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Iconic Bruin Inn bear on display at local museum

Talk to any long-time St. Albertan about the most famous bar in town, and they’ll fondly remember the Bruin Inn. Built in 1929, the local hotel and beer parlour stood on the corner of St.
BEAR WRANGLER – Heritage sites manager Merlin Rosser helps install the recently re-discovered Bruin Inn bear at the Musée Héritage Museum on Thursday.
BEAR WRANGLER – Heritage sites manager Merlin Rosser helps install the recently re-discovered Bruin Inn bear at the Musée Héritage Museum on Thursday.

Talk to any long-time St. Albertan about the most famous bar in town, and they’ll fondly remember the Bruin Inn. Built in 1929, the local hotel and beer parlour stood on the corner of St. Anne and Perron streets for 70 years before it was bulldozed in 1999.

What remains of it are artifacts, found at the local MusĂ©e HĂ©ritage Museum – and a bear.

That iconic, fiberglass animal – once looking across the city from the roof of the Inn – has now returned home. Discovered and bought at the Rocky Mountain Antique Mall at Gateway Boulevard in Edmonton, residents are now able to visit the popular mascot at St. Albert’s MusĂ©e HĂ©ritage Museum.

“As a museum part of our mandate is to collect significant artifacts from St. Albert and region and this bear falls into that,” said Ann Ramsden, director of the local Arts and Heritage Foundation.

“We already have objects from the Bruin Inn in our collection and the Bruin Inn is an important story in the history of St. Albert. So this bear gets added to that collection.”

The bear will also make an appearance at the foundation’s annual Heritage Dinner on Oct. 19, which – coincidentally – is themed after the Bruin Inn this year. The dinner will be held in pub-style, and display other objects from the Inn, such as its entrance sign. After the event, Ramsden said the bear will probably go into storage for a while.

“When we found the bear last week … it makes perfect sense to have that as part of the dinner along with other objects we have from the Bruin Inn,” she said.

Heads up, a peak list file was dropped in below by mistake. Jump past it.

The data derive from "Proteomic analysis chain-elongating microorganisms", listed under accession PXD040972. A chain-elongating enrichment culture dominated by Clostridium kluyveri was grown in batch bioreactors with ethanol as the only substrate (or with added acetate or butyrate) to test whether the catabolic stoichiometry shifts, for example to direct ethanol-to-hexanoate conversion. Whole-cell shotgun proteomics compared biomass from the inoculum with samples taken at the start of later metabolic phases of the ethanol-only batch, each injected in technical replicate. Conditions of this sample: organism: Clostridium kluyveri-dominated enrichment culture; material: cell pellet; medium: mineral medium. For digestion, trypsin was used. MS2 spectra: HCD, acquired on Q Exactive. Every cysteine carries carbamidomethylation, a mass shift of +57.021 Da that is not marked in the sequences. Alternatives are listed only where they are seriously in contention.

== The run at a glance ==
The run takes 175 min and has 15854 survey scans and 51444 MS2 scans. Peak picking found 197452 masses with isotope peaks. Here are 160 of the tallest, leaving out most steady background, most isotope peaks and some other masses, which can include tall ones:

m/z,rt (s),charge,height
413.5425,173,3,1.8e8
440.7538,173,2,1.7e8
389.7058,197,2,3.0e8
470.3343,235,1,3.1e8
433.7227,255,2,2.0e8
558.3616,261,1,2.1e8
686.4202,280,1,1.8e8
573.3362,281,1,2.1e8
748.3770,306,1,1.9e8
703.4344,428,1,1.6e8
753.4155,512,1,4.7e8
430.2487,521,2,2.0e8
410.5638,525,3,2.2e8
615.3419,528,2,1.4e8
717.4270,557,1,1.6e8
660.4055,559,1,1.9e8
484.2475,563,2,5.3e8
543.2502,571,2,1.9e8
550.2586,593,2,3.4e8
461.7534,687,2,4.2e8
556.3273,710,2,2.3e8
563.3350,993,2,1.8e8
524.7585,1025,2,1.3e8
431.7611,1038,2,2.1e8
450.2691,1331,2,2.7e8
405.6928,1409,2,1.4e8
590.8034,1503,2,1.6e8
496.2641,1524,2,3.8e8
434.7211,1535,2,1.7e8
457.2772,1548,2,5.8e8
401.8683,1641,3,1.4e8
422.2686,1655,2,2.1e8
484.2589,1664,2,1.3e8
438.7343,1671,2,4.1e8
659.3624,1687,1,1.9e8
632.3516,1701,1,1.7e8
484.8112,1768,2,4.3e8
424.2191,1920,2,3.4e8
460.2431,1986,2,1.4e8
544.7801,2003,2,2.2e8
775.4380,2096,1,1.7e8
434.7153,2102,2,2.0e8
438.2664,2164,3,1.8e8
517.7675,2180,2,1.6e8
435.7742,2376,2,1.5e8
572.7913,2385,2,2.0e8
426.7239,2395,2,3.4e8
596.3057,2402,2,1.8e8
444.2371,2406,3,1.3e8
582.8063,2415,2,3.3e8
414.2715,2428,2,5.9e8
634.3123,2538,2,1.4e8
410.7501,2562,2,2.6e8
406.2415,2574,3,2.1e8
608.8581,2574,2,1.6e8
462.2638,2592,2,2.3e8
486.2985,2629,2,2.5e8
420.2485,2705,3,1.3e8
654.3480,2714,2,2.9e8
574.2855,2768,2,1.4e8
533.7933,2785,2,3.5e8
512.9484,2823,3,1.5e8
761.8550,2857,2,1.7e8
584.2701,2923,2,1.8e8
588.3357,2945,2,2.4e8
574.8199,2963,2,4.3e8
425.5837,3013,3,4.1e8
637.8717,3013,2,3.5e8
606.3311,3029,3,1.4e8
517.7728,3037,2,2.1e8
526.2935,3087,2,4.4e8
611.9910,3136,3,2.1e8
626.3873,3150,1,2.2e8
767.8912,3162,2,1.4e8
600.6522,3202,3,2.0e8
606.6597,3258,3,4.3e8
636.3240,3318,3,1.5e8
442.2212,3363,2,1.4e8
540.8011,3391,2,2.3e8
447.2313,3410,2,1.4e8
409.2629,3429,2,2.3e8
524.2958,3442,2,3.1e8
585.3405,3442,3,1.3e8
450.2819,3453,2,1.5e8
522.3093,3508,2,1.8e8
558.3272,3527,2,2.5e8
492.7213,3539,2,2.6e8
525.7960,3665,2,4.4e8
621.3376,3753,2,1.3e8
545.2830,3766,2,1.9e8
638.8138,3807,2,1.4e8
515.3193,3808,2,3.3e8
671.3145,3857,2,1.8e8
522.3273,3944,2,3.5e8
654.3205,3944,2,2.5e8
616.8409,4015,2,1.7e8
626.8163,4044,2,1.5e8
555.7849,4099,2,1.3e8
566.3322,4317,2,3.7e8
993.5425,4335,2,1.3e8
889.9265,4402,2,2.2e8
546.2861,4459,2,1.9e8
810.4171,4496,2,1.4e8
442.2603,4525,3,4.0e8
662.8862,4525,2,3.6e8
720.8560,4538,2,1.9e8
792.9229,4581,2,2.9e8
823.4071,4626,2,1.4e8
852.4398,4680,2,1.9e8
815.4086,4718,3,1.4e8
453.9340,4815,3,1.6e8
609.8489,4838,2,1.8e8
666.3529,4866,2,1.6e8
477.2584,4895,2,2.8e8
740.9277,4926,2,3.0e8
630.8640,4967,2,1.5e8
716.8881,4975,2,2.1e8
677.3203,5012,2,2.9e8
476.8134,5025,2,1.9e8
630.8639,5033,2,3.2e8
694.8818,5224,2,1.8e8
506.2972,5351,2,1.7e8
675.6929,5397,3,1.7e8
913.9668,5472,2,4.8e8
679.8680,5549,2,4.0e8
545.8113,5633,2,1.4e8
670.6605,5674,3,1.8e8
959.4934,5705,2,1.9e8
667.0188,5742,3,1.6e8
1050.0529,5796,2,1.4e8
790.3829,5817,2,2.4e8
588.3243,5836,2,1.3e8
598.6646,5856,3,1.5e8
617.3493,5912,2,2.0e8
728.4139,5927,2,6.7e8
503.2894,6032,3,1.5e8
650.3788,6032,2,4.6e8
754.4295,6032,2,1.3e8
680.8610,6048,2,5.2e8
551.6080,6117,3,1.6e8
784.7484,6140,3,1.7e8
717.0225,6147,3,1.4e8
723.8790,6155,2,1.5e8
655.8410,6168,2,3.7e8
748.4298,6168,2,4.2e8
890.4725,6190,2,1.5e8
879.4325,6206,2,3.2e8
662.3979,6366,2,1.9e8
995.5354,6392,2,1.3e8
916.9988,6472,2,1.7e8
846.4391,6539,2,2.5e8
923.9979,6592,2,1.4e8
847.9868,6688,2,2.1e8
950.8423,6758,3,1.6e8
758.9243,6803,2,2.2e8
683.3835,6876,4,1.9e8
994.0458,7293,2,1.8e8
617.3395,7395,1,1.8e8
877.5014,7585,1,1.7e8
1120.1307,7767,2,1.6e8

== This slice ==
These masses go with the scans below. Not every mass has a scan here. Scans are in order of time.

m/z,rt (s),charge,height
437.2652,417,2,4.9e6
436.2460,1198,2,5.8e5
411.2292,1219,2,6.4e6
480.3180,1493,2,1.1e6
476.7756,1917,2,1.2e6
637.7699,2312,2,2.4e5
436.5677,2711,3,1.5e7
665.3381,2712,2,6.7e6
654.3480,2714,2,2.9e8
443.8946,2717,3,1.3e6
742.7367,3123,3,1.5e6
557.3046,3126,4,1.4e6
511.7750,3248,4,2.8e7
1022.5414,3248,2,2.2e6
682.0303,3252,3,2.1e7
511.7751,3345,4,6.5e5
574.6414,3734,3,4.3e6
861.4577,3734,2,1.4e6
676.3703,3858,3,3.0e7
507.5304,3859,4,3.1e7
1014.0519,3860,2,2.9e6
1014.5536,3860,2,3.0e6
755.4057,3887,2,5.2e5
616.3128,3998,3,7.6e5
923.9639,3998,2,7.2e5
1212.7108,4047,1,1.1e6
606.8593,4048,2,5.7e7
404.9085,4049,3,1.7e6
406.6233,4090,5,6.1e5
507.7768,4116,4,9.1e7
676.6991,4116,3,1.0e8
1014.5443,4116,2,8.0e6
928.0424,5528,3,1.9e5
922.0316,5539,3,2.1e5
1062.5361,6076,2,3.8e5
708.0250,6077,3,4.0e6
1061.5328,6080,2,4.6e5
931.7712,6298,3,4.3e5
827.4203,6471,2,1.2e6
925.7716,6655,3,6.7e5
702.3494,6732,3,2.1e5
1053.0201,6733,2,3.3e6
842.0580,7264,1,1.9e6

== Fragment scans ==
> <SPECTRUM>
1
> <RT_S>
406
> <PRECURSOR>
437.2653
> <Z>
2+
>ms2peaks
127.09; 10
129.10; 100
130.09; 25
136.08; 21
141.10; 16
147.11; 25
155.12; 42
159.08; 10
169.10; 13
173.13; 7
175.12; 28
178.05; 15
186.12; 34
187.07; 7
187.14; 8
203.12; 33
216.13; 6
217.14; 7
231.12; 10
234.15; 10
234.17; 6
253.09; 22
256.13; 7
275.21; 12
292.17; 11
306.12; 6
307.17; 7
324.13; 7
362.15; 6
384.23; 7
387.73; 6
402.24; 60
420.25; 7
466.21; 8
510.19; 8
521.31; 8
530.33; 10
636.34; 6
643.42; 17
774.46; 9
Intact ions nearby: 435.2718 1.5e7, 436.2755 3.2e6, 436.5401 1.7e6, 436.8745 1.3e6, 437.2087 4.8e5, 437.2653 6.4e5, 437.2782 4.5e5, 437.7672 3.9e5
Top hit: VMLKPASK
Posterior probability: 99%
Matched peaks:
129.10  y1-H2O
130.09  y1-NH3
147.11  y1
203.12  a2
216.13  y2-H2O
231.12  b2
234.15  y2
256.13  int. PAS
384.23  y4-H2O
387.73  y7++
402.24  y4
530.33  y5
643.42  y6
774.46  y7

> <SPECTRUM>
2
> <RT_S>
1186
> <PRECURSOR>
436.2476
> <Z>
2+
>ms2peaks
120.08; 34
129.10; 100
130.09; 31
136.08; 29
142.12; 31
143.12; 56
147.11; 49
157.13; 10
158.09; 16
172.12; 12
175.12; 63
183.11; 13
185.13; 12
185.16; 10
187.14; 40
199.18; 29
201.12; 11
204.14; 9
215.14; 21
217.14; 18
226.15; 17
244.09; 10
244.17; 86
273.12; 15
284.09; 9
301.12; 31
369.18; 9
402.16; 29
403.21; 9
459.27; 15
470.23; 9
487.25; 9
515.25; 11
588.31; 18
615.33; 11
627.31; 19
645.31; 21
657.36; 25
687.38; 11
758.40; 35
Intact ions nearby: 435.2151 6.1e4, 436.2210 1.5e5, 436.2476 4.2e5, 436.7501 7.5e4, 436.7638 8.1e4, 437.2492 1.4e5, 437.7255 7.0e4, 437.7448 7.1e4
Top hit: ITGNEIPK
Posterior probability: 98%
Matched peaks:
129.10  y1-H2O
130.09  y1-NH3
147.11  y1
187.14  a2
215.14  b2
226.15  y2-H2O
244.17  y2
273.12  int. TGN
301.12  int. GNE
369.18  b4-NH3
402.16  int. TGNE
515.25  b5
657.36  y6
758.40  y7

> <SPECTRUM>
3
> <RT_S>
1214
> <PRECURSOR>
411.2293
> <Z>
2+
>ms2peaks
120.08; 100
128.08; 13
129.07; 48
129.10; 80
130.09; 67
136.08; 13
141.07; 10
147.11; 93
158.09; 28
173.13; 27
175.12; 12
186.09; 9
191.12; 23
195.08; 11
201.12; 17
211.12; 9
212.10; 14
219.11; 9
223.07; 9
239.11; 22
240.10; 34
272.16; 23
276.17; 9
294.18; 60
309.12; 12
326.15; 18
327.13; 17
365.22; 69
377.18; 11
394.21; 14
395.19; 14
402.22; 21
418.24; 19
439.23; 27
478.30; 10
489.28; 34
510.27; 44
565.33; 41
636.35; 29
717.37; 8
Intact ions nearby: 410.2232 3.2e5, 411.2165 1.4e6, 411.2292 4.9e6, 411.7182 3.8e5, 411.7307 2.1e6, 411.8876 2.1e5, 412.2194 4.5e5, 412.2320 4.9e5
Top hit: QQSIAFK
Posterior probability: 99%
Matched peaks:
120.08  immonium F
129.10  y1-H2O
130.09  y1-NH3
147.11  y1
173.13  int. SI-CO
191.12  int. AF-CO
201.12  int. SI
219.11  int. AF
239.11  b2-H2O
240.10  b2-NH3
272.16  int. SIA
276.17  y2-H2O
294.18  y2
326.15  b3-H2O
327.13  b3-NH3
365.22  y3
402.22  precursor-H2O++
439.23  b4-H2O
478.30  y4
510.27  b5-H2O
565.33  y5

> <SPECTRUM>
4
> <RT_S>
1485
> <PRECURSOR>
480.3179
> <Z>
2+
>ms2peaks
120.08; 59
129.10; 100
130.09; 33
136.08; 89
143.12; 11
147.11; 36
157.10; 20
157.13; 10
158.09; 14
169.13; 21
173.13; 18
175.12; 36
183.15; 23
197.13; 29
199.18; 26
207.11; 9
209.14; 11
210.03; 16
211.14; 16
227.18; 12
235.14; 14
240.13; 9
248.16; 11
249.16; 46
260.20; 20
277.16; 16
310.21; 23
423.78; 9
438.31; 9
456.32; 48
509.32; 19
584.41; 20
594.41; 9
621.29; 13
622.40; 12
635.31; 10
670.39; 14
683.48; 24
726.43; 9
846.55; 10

St. Albert’s Bruin Inn was one of the city’s best-known social hubs. The hotel offered 16 guest rooms and when the beer parlour was expanded in the late 1940s, it could serve up to 600 people.

Ramsden said one of the things everybody remembers about the inn was that it was one of few places in Alberta where men and women could drink together. She added the inn had a bear on its entrance sign, which later led to the addition of the statue on the roof.

That infamous icon survived the destruction of the inn and spent 15 years on the lawn of a private residence before it re-appeared at the sales auction. It was there that St. Albert resident and bookbinder Barry Bailey discovered it and tweeted a photo of it.

“It was outside the front door and I am walking up and I look and I think ‘gee, that’s a pretty cool bear and I wonder how much it costs’,” he said. “And I look at it and on the side of it they had a little description that said this used to be the bear that sat atop the Bruin Inn.”

The bear was priced at $1,600 but Ramsden said they managed to get it a little cheaper. While it’s missing some of its original brown colour, she added the museum won’t be restoring it but rather keep it in its artifact state.

The Bruin Inn bear will be on exhibit at the Musée Héritage Museum at 5 St. Anne St. from now until mid September.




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